Grant enables city to hire more police Federal program creates 100 positions for community officers

High-crime areas targeted

May 30, 1998|By Susan Baer | Susan Baer,SUN NATIONAL STAFF

WASHINGTON SUN STAFF WRITER PETER HERMANN CONTRIBUTED TO THIS ARTICLE. — WASHINGTON -- As part of an effort to target the nation's hot spots of crime, Baltimore will receive federal funding for 100 new police officers to saturate neighborhood streets where violent crime and drug activity are especially rampant, President Clinton announced yesterday.

"We have to focus our resources on high-crime, high-need neighborhoods to bring the benefits of community policing to every area," Clinton said in a Rose Garden ceremony with mayors and police chiefs from communities that will receive the money.

"In the difficult areas, that means we have to reach a critical mass of police officers in community policing before it can make the necessary difference."

The Justice Department grant of $106 million, for 738 community policing officers across the country, is part of the Community Oriented Policing Services, or COPS, program to put 100,000 new police officers on the streets by 2000. The program was part of the 1994 crime bill passed by Congress that contained $8.8 billion for the police hires.

Baltimore, which is to receive $10.8 million over three years, is among 18 communities chosen for the new infusion of funds because of their high per-capita levels of crime and poverty.

No matching required

The money provides full funding for the new officers for three years and, unlike previous grants under the community policing program, requires no matching funds from the cities themselves.

After three years, however, the cities must begin to pay for the officers hired under the grant.

Baltimore has already received more than $20 million under the COPS program since 1994. The money has paid for 310 new police officers, among other things, according to Justice Department figures.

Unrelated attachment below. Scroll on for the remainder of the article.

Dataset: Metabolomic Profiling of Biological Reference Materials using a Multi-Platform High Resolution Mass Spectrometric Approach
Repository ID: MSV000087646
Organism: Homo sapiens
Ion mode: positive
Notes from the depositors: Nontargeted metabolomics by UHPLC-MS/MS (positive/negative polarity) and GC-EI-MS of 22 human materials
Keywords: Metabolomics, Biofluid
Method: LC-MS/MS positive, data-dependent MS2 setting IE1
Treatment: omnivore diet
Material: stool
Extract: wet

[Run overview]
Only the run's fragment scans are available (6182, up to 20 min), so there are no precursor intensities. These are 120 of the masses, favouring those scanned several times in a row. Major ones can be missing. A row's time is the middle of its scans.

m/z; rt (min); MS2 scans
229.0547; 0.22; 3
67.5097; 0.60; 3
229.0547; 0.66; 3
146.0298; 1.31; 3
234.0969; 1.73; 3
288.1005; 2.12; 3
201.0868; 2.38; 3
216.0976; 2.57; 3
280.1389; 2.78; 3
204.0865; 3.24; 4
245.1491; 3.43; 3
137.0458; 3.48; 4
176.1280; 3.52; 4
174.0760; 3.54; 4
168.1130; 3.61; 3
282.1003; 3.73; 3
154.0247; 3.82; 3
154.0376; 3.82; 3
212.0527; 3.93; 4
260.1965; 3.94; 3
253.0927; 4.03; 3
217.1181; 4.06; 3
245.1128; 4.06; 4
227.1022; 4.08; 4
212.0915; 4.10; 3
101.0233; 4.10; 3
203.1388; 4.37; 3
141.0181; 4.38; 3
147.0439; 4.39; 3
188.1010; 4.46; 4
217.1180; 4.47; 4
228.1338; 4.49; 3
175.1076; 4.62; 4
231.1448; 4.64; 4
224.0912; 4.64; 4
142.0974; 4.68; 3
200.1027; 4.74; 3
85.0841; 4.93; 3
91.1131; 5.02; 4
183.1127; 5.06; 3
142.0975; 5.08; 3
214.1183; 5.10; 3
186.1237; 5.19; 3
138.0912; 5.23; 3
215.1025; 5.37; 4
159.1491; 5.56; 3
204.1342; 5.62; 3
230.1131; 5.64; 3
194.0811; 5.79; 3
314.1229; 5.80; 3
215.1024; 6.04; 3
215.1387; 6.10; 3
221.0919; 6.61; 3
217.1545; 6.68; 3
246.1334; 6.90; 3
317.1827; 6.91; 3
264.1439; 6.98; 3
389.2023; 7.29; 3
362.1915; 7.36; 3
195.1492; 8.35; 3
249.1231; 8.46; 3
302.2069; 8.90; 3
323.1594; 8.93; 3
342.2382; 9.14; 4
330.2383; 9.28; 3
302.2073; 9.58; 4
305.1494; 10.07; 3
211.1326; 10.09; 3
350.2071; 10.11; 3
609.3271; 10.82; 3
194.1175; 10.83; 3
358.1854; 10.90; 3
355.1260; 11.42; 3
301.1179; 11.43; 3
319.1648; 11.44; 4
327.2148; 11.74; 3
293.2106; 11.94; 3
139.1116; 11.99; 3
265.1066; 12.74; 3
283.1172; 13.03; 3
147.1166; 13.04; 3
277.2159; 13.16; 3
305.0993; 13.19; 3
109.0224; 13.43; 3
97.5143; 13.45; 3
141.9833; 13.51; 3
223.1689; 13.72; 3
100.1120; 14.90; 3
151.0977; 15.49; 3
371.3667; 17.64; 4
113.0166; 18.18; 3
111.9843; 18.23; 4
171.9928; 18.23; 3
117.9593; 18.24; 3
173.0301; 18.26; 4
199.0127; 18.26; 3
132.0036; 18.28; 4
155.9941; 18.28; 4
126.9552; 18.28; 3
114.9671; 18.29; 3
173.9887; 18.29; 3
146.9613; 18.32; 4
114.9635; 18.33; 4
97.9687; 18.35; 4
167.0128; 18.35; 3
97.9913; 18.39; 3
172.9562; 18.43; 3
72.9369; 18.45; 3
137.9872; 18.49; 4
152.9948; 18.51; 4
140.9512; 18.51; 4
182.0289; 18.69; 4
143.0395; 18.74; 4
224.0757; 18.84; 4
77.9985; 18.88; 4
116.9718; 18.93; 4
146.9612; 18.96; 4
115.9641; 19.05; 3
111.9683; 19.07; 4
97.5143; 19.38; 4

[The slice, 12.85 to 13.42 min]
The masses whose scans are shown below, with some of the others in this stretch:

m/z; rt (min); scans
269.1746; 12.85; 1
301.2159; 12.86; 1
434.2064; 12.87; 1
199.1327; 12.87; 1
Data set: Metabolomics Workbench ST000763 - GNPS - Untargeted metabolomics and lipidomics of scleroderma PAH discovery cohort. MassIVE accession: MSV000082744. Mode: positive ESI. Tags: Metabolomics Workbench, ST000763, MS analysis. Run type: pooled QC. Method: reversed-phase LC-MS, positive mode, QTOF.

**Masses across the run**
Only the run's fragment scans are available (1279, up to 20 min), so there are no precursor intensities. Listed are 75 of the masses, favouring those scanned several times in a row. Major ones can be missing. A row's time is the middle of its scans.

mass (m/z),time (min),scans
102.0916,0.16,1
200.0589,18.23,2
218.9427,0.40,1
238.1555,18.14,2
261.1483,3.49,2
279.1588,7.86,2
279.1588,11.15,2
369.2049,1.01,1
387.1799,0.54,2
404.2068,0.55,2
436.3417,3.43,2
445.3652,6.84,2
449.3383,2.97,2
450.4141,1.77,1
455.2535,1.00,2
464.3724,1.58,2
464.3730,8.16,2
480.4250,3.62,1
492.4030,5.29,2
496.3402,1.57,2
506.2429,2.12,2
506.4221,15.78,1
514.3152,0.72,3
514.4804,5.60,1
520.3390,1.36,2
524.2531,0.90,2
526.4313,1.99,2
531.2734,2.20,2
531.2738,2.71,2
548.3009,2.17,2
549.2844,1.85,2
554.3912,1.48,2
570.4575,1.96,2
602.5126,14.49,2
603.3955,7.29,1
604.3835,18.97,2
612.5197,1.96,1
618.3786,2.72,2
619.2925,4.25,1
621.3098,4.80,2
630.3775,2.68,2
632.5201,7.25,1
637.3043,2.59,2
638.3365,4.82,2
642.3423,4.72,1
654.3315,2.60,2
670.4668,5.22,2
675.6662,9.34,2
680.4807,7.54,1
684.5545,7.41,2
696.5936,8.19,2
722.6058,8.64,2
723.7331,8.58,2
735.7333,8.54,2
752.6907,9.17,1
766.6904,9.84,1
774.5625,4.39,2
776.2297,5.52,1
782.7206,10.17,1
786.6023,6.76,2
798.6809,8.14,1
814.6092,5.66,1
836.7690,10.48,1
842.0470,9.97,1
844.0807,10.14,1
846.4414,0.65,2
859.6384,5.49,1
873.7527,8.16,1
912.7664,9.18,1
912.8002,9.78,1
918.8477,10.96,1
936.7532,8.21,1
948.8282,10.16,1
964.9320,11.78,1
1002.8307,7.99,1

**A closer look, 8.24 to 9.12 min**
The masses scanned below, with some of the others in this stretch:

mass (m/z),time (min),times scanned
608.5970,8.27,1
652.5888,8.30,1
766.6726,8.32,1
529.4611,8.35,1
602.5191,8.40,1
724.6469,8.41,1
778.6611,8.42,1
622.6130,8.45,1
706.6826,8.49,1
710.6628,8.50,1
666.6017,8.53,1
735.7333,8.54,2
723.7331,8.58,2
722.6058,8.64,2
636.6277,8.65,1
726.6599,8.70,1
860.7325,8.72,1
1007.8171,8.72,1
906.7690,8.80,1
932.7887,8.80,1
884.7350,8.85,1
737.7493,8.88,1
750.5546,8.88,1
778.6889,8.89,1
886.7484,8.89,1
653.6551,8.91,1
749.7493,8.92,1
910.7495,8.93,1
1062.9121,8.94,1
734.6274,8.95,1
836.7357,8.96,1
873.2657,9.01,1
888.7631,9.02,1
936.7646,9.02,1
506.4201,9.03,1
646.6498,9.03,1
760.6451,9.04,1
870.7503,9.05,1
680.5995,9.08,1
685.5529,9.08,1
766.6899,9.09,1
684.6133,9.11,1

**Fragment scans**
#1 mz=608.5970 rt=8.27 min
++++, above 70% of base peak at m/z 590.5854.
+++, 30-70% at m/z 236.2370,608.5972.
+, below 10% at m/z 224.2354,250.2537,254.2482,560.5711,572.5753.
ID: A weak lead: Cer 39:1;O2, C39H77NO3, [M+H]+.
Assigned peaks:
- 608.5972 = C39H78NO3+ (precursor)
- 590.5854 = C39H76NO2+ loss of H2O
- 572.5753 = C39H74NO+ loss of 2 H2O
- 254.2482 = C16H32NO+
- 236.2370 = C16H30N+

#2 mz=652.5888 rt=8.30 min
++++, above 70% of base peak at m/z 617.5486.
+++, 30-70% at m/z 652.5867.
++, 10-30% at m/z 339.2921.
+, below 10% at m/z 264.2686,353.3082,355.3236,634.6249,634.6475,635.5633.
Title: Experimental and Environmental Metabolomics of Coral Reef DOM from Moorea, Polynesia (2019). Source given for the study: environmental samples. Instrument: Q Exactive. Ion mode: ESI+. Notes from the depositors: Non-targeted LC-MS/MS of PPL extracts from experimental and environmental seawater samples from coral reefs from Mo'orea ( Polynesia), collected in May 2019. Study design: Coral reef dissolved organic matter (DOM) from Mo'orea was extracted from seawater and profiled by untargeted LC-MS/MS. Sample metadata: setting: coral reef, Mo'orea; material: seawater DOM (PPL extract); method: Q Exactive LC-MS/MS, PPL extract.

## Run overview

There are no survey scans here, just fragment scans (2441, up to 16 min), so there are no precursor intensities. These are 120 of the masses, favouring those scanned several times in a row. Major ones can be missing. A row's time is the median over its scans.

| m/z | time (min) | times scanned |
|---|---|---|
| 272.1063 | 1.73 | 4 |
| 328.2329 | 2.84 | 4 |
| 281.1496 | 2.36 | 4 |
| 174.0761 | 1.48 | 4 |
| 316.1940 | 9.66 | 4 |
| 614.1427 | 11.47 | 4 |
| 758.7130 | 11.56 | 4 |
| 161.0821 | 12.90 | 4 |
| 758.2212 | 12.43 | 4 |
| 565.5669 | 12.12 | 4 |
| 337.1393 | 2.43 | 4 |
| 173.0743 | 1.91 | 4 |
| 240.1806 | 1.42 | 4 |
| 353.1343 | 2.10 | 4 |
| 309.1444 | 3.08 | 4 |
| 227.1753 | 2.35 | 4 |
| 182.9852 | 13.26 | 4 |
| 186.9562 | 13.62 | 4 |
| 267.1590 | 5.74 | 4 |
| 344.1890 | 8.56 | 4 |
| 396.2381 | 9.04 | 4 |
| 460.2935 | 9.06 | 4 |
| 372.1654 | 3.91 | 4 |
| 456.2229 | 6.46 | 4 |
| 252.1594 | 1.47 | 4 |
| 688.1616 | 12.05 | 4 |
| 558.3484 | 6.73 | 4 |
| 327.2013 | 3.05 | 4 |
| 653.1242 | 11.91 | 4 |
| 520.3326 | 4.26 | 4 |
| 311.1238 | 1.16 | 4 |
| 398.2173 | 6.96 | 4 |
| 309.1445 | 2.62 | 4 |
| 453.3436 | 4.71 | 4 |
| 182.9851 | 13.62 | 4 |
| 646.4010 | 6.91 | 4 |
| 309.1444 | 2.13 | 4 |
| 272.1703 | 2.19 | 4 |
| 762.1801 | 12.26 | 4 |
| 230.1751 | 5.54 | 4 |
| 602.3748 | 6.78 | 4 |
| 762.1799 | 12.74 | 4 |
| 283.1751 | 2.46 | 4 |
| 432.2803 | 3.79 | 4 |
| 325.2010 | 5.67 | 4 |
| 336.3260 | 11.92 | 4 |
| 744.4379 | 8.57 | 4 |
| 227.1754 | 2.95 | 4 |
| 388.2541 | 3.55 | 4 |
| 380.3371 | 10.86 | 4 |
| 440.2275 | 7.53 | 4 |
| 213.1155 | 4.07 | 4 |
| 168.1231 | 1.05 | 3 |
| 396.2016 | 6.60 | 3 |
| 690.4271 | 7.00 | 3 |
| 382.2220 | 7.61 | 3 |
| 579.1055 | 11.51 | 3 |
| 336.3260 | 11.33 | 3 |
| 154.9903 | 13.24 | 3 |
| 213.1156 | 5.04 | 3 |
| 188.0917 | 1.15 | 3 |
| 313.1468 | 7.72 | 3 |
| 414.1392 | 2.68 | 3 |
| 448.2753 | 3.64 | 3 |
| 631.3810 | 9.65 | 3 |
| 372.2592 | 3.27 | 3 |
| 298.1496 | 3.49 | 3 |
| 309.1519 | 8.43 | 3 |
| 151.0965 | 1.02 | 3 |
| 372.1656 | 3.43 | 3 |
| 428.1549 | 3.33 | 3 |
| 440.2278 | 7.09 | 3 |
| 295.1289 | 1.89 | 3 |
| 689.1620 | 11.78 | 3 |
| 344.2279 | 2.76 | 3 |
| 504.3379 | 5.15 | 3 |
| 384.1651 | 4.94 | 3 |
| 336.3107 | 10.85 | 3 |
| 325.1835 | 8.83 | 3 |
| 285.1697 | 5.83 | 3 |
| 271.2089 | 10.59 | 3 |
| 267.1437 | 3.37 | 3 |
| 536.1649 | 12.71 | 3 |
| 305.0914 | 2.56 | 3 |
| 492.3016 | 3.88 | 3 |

Baltimore Mayor Kurt L. Schmoke said the additional 100 officers would be deployed in the most distressed areas of the city, East and West Baltimore, where gun violence and open-air drug markets have been intractable problems.

These areas, the mayor said, have not seen the decline in most types of crime that has occurred in other parts of the city.

"It's one of those chicken-and-egg situations," Schmoke said. "We can't be successful in high-crime areas unless we get communities involved with us. Communities won't get involved unless they think there's going to be an ongoing police presence. So with these 100 officers, we increase the visibility and then hold some of those areas that we have started police action in."

On duty by September

The federal grant dovetails with a "hot spot" initiative already in place in Baltimore, in which problem areas are identified weekly through a computerized analysis.

Police Commissioner Thomas C. Frazier also recently announced new strategy to put more officers and detectives in the high-crime areas and to pay officers overtime to stand on drug corners.

Under the terms of the Justice Department grant, newly hired officers will be funded at entry-level salaries with benefits and are to be on the street by September.

"The object of the game is to have them in a flexible mode so we can put them where we need them," Frazier said.

Quality of life

The Baltimore police commissioner said that while crime rates in Baltimore have declined 20 percent to 25 percent over the past three years -- except for the murder rate, which has not dropped much -- the success of community policing can be measured in less tangible ways, too.

"I go to Park Heights, and I hear, 'I can walk to the drugstore, and I couldn't do that before,' " Frazier said.

"That doesn't show up in a crime rate, but it shows up in how a city feels about a safe place to live and work and raise your family."

The latest grants, Clinton said, will bring to 75,000 the number of new officers hired across the country through the COPS program, toward the president's promise of 100,000 new officers by 2000.

Pointing to the decline in violent crimes rates around the country, Clinton called the police initiative "the thing that is doing the most to make America a safer place."

The other cities to receive grants:

Bessemer, Ala.; Birmingham, Ala.; Buffalo, N.Y.; Camden, N.J.; Chicago; Cleveland; El Paso, Texas; Flint, Mich.; Fort Pierce, Fla.; Fresno, Calif.; Greenville, Miss.; Hartford, Conn.; McAllen, Texas; Miami; Monroe, La.; Muskegon, Mich.; and San Bernardino, Calif.

Pub Date: 5/30/98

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